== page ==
News / Asia

Analysts: Regional Cooperation Needed to Manage Asia Food Supply Shocks

A farmer harvests her damaged rice, October 20, 2010, in San Mariano township, two days after typhoon Megi (local name
A farmer harvests her damaged rice, October 20, 2010, in San Mariano township, two days after typhoon Megi (local name "Juan") barreled Isabela province and nearby provinces in northeastern Philippines

Food prices are rising in Asia, and governments are taking various measures to keep them under control - from price ceilings to export restrictions. But uncoordinated government responses could exacerbate the situation.

Droughts, floods, shortages and increased demand have driven food prices in Asia higher in recent months. And experts say prices could jump even more as one of the world’s largest wheat growers, China, suffers from a dry spell.

As a result, some countries have taken measures to ensure their own supply. India has banned the sale of wheat overseas since 2007, and despite a bumper harvest this season, the government continues to stockpile wheat.

Food prices at "dangerous levels"

This week, the World Bank said food prices have hit "dangerous levels" and have pushed 44 million people into poverty. World Bank President Robert Zoellick urges governments to avoid banning exports or controlling prices, which he says would worsen the problem.

Katsuji Matsunami, a food security specialist at the Asian Development Bank in Manila, says the world is awakening to the danger of food supply vulnerability.

"The food supply system is vulnerable against climate extremes - droughts, floods and so on. In the last few decades, we’ve gotten enough money and all the might and knowledge, but we just simply didn’t do enough to flood-proof Asia’s vast flood plains or climate-proof small farmers from drought. We could have done that, but we didn’t do that," he said.

Agricultural policies partly to blame

Nagesh Kumar, chief economist of the United Nations Economics and Social Commission for Asia and the Pacific in Bangkok, says weak agricultural policies are also to blame.

"Supply has not been keeping pace with rising demand because of neglect of agriculture in government policies over the past two decades. And so agriculture productivity has stagnated," said Kumar.

Asia embraced the agricultural "Green Revolution" of the 1960s and 1970s. But agricultural productivity has generally diminished since then as more farm land was used for homes and factories to accommodate rising populations and industrialization.

According to an Asia Foundation food security report last year, agriculture’s share of the economies of Southeast Asia’s major farm producers - Indonesia, Thailand, the Philippines, Vietnam and Malaysia - has dropped from 38.6 percent in 1970 to 14.5 in 2007. In China, that number fell to 11 percent in 2007 from 35 percent in 1970.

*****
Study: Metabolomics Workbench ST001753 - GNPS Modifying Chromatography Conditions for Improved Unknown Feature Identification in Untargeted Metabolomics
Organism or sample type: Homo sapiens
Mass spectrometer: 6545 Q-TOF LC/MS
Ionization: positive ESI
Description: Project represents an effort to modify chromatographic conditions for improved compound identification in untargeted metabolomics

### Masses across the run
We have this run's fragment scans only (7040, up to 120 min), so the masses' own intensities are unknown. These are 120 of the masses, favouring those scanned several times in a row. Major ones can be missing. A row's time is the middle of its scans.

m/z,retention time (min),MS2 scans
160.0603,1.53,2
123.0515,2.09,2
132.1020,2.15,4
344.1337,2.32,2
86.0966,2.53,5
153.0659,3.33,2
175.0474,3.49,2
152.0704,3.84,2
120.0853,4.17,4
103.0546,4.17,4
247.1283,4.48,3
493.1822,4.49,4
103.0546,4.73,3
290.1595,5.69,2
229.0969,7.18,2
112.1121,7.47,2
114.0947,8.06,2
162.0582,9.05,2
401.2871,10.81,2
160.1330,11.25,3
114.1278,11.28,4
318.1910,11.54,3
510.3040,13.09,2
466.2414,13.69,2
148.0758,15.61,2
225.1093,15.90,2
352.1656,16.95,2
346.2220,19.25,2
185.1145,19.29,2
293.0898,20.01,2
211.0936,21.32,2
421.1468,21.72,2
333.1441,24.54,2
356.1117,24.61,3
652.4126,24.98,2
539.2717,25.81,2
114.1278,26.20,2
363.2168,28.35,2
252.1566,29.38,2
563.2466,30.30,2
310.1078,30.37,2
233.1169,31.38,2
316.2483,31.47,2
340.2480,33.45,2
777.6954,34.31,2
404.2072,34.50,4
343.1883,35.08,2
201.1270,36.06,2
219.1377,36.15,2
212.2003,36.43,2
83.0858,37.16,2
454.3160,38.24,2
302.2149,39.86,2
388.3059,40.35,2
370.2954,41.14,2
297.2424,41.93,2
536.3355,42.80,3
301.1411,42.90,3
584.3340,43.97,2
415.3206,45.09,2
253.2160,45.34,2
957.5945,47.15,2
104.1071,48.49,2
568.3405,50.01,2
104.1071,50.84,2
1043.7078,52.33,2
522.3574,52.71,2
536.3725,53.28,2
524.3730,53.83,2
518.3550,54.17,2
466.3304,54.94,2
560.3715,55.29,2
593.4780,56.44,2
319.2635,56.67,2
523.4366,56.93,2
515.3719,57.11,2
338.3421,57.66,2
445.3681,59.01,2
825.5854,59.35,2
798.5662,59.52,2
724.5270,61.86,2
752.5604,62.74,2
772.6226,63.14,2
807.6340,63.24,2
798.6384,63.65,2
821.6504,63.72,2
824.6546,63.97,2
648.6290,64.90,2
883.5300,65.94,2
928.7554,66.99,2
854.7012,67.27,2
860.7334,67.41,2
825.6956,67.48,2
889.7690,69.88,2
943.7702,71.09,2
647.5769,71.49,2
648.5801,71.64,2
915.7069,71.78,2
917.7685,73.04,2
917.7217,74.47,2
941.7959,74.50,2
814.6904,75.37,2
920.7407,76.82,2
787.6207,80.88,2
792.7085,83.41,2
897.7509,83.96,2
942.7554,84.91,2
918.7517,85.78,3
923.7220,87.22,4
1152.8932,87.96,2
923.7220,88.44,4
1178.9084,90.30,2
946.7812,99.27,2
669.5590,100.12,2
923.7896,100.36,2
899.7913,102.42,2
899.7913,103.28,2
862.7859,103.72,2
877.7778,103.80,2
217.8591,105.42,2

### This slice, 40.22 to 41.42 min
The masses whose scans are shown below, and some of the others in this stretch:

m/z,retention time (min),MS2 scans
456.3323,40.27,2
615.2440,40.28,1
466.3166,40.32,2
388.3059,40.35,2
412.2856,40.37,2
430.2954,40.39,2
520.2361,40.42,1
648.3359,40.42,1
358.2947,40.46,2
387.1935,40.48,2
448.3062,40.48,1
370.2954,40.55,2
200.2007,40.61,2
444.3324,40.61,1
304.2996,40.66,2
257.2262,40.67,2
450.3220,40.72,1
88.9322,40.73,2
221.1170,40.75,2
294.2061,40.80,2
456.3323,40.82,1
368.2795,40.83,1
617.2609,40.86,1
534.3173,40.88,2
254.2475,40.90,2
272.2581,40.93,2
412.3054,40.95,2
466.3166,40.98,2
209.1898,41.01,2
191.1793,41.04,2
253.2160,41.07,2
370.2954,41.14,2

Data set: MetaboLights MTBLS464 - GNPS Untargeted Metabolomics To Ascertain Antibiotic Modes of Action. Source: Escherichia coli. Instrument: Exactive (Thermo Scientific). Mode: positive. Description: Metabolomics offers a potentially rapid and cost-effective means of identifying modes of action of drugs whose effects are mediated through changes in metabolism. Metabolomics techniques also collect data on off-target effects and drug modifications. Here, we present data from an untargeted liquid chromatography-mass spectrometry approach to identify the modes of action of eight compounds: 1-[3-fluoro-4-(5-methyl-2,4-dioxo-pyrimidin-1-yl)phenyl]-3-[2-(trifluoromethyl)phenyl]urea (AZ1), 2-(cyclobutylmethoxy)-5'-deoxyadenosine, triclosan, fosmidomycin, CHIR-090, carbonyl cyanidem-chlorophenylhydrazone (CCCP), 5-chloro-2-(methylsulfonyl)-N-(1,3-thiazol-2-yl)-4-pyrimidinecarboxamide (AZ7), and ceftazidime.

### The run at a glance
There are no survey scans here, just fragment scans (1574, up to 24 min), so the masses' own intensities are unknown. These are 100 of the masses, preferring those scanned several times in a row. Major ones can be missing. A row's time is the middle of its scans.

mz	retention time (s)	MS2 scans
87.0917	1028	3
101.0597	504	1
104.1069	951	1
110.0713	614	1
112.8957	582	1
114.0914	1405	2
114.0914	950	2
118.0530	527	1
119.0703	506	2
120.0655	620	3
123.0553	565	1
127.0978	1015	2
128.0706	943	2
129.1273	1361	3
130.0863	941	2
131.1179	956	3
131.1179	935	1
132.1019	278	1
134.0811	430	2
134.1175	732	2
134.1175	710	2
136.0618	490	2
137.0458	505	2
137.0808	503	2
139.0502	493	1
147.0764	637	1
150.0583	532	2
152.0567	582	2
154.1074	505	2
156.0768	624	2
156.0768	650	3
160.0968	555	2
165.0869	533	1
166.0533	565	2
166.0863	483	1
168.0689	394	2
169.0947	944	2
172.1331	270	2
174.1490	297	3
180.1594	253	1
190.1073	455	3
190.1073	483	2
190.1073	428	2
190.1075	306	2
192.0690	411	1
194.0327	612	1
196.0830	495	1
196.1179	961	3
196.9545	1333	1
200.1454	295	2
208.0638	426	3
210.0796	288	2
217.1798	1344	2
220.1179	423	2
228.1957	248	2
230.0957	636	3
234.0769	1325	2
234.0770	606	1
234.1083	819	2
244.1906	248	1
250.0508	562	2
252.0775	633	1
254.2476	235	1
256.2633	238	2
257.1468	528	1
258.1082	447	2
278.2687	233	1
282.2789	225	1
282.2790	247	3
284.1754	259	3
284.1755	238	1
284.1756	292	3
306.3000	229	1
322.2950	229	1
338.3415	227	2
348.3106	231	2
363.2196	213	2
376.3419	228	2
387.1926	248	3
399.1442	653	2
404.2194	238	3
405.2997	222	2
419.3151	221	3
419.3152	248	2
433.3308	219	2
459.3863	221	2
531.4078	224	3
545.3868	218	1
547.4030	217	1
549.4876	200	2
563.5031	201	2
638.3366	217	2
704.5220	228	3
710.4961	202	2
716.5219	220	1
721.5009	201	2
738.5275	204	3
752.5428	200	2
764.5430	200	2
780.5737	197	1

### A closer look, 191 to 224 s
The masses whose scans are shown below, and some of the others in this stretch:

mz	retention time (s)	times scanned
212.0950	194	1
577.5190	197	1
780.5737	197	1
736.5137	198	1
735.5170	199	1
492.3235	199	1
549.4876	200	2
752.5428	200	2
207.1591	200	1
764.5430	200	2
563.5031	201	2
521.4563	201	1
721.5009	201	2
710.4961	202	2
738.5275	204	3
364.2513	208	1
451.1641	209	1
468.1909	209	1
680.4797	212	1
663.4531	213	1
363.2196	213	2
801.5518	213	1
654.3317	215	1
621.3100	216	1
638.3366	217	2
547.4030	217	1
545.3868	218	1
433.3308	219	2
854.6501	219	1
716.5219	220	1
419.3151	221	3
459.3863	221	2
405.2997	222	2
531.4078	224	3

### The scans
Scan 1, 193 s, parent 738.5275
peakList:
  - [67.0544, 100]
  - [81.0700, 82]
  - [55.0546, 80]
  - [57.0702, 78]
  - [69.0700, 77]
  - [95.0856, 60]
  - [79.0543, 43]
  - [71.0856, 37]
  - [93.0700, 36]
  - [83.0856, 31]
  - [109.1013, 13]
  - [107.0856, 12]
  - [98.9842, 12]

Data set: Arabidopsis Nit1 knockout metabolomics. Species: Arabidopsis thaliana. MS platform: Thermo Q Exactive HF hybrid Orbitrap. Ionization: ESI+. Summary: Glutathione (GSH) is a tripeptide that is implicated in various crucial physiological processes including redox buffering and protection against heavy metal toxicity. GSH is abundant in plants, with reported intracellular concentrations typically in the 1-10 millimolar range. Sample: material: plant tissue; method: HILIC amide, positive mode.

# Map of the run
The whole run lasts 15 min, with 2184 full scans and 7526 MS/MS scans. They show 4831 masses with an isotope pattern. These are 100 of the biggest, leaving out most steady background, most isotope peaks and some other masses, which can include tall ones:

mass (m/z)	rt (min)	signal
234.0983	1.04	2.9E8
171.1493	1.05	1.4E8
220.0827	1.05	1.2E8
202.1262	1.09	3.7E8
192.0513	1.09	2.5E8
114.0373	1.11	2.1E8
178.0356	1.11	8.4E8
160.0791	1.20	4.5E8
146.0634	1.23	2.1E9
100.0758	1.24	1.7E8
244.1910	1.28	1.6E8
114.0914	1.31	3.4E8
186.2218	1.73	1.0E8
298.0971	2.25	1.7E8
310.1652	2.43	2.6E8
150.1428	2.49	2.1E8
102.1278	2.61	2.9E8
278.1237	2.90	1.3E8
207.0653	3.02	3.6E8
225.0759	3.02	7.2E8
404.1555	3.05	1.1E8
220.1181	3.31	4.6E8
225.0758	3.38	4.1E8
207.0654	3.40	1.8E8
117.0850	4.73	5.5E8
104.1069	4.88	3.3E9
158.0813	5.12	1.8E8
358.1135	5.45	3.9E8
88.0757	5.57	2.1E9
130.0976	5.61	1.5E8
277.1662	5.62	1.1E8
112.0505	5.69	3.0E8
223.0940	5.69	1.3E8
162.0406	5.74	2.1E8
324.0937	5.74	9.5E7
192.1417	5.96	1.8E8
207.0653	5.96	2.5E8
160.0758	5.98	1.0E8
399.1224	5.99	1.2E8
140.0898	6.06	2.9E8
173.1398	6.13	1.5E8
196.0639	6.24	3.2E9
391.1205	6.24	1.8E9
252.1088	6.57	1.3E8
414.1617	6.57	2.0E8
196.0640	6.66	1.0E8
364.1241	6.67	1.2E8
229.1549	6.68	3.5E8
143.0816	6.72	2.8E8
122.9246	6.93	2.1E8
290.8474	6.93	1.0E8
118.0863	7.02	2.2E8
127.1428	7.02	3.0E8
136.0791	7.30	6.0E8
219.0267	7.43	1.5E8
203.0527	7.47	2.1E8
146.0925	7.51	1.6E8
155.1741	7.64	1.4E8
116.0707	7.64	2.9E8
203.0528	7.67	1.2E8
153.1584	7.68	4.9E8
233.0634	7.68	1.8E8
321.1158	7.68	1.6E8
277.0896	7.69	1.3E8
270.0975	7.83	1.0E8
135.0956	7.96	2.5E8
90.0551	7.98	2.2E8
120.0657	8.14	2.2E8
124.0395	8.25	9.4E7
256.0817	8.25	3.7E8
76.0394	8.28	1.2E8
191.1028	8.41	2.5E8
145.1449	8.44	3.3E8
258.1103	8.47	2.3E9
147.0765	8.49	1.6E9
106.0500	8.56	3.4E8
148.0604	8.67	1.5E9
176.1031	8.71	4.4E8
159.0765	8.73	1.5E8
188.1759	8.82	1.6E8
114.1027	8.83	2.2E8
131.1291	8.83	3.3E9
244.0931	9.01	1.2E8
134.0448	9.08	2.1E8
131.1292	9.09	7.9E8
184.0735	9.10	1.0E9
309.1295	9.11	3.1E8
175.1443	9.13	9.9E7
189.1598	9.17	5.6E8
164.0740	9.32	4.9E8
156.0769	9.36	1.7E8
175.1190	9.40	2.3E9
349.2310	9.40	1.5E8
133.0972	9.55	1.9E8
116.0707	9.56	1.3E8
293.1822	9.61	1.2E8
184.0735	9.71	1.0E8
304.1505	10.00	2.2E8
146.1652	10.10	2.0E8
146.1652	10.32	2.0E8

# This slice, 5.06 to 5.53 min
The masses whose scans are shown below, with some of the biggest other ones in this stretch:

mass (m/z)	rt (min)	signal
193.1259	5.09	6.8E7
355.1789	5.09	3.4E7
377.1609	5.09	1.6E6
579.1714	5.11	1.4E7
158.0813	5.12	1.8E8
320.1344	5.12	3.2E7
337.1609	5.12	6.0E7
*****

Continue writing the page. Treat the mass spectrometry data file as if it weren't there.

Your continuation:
Although the region is home to some of the world’s largest grains growers, more than 64 percent of the world’s undernourished people live here, too.

Governments take measures

In response to expected shortfalls, China pledged cash to farmers to irrigate wheat fields, plant wheat and corn, and treat crop disease. It also set aside $180 million for new equipment and more than $1 billion for drought alleviation.

China also imposed price controls for some food items to shield poor consumers from inflation - which reached 4.9 percent in January.

In Thailand, the government capped the price of cooking palm oil at $1.50 a liter, after floods sharply cut domestic production.

Kumar, however, says that while government intervention may be needed to help the poor, measures such as price controls may spur black market activity.

"If there is a sort of regulation, sort of monitoring along with price controls, it can be very effective, especially if prices are being driven by hoarding or speculation," said Kumar.

Need for coordinated actions

Individual government responses could exacerbate the situation. In early 2008, rice prices more than doubled. Cambodia, Vietnam, India and China, worried about supplies, cut rice exports. At the same time, rice-importing governments ordered large stocks in the international market, driving prices even higher.

Matsunami says there was no real reason for rice prices to skyrocket in 2008.

"Some experts say it was hoarding at every level… But I think more importantly there were various trade restrictive policies taken, export bans and things like that," he said.

So far, except for India, Asian governments have not restricted exports of important commodities. Indian wheat farmers are pressing the government to allow them to sell overseas, which could help increase global supply.

Rice prices are expected to moderate because of an ample harvest and lower demand from the region’s biggest buyer, the Philippines.

Matsunami says having adequate market information helps prevent price volatility. For example, he says the rice trade could benefit from better communication among governments about demand and supply.

"A major part of the rice trade being done within Southeast Asian region is among the Southeast Asian countries," he said. "Is there then a multilateral forum where rice importers and exporters sit together? They don’t have to share the greatest national secret. But can they just sit together and talk casually, ‘How do you see the outlook? How do you see your country’s rice market now?’ That kind of forum does not exist."

Regional food banks

Experts also push for the creation of regional food banks that nations can draw on at times of shortages as a way to prevent a sudden spike in prices.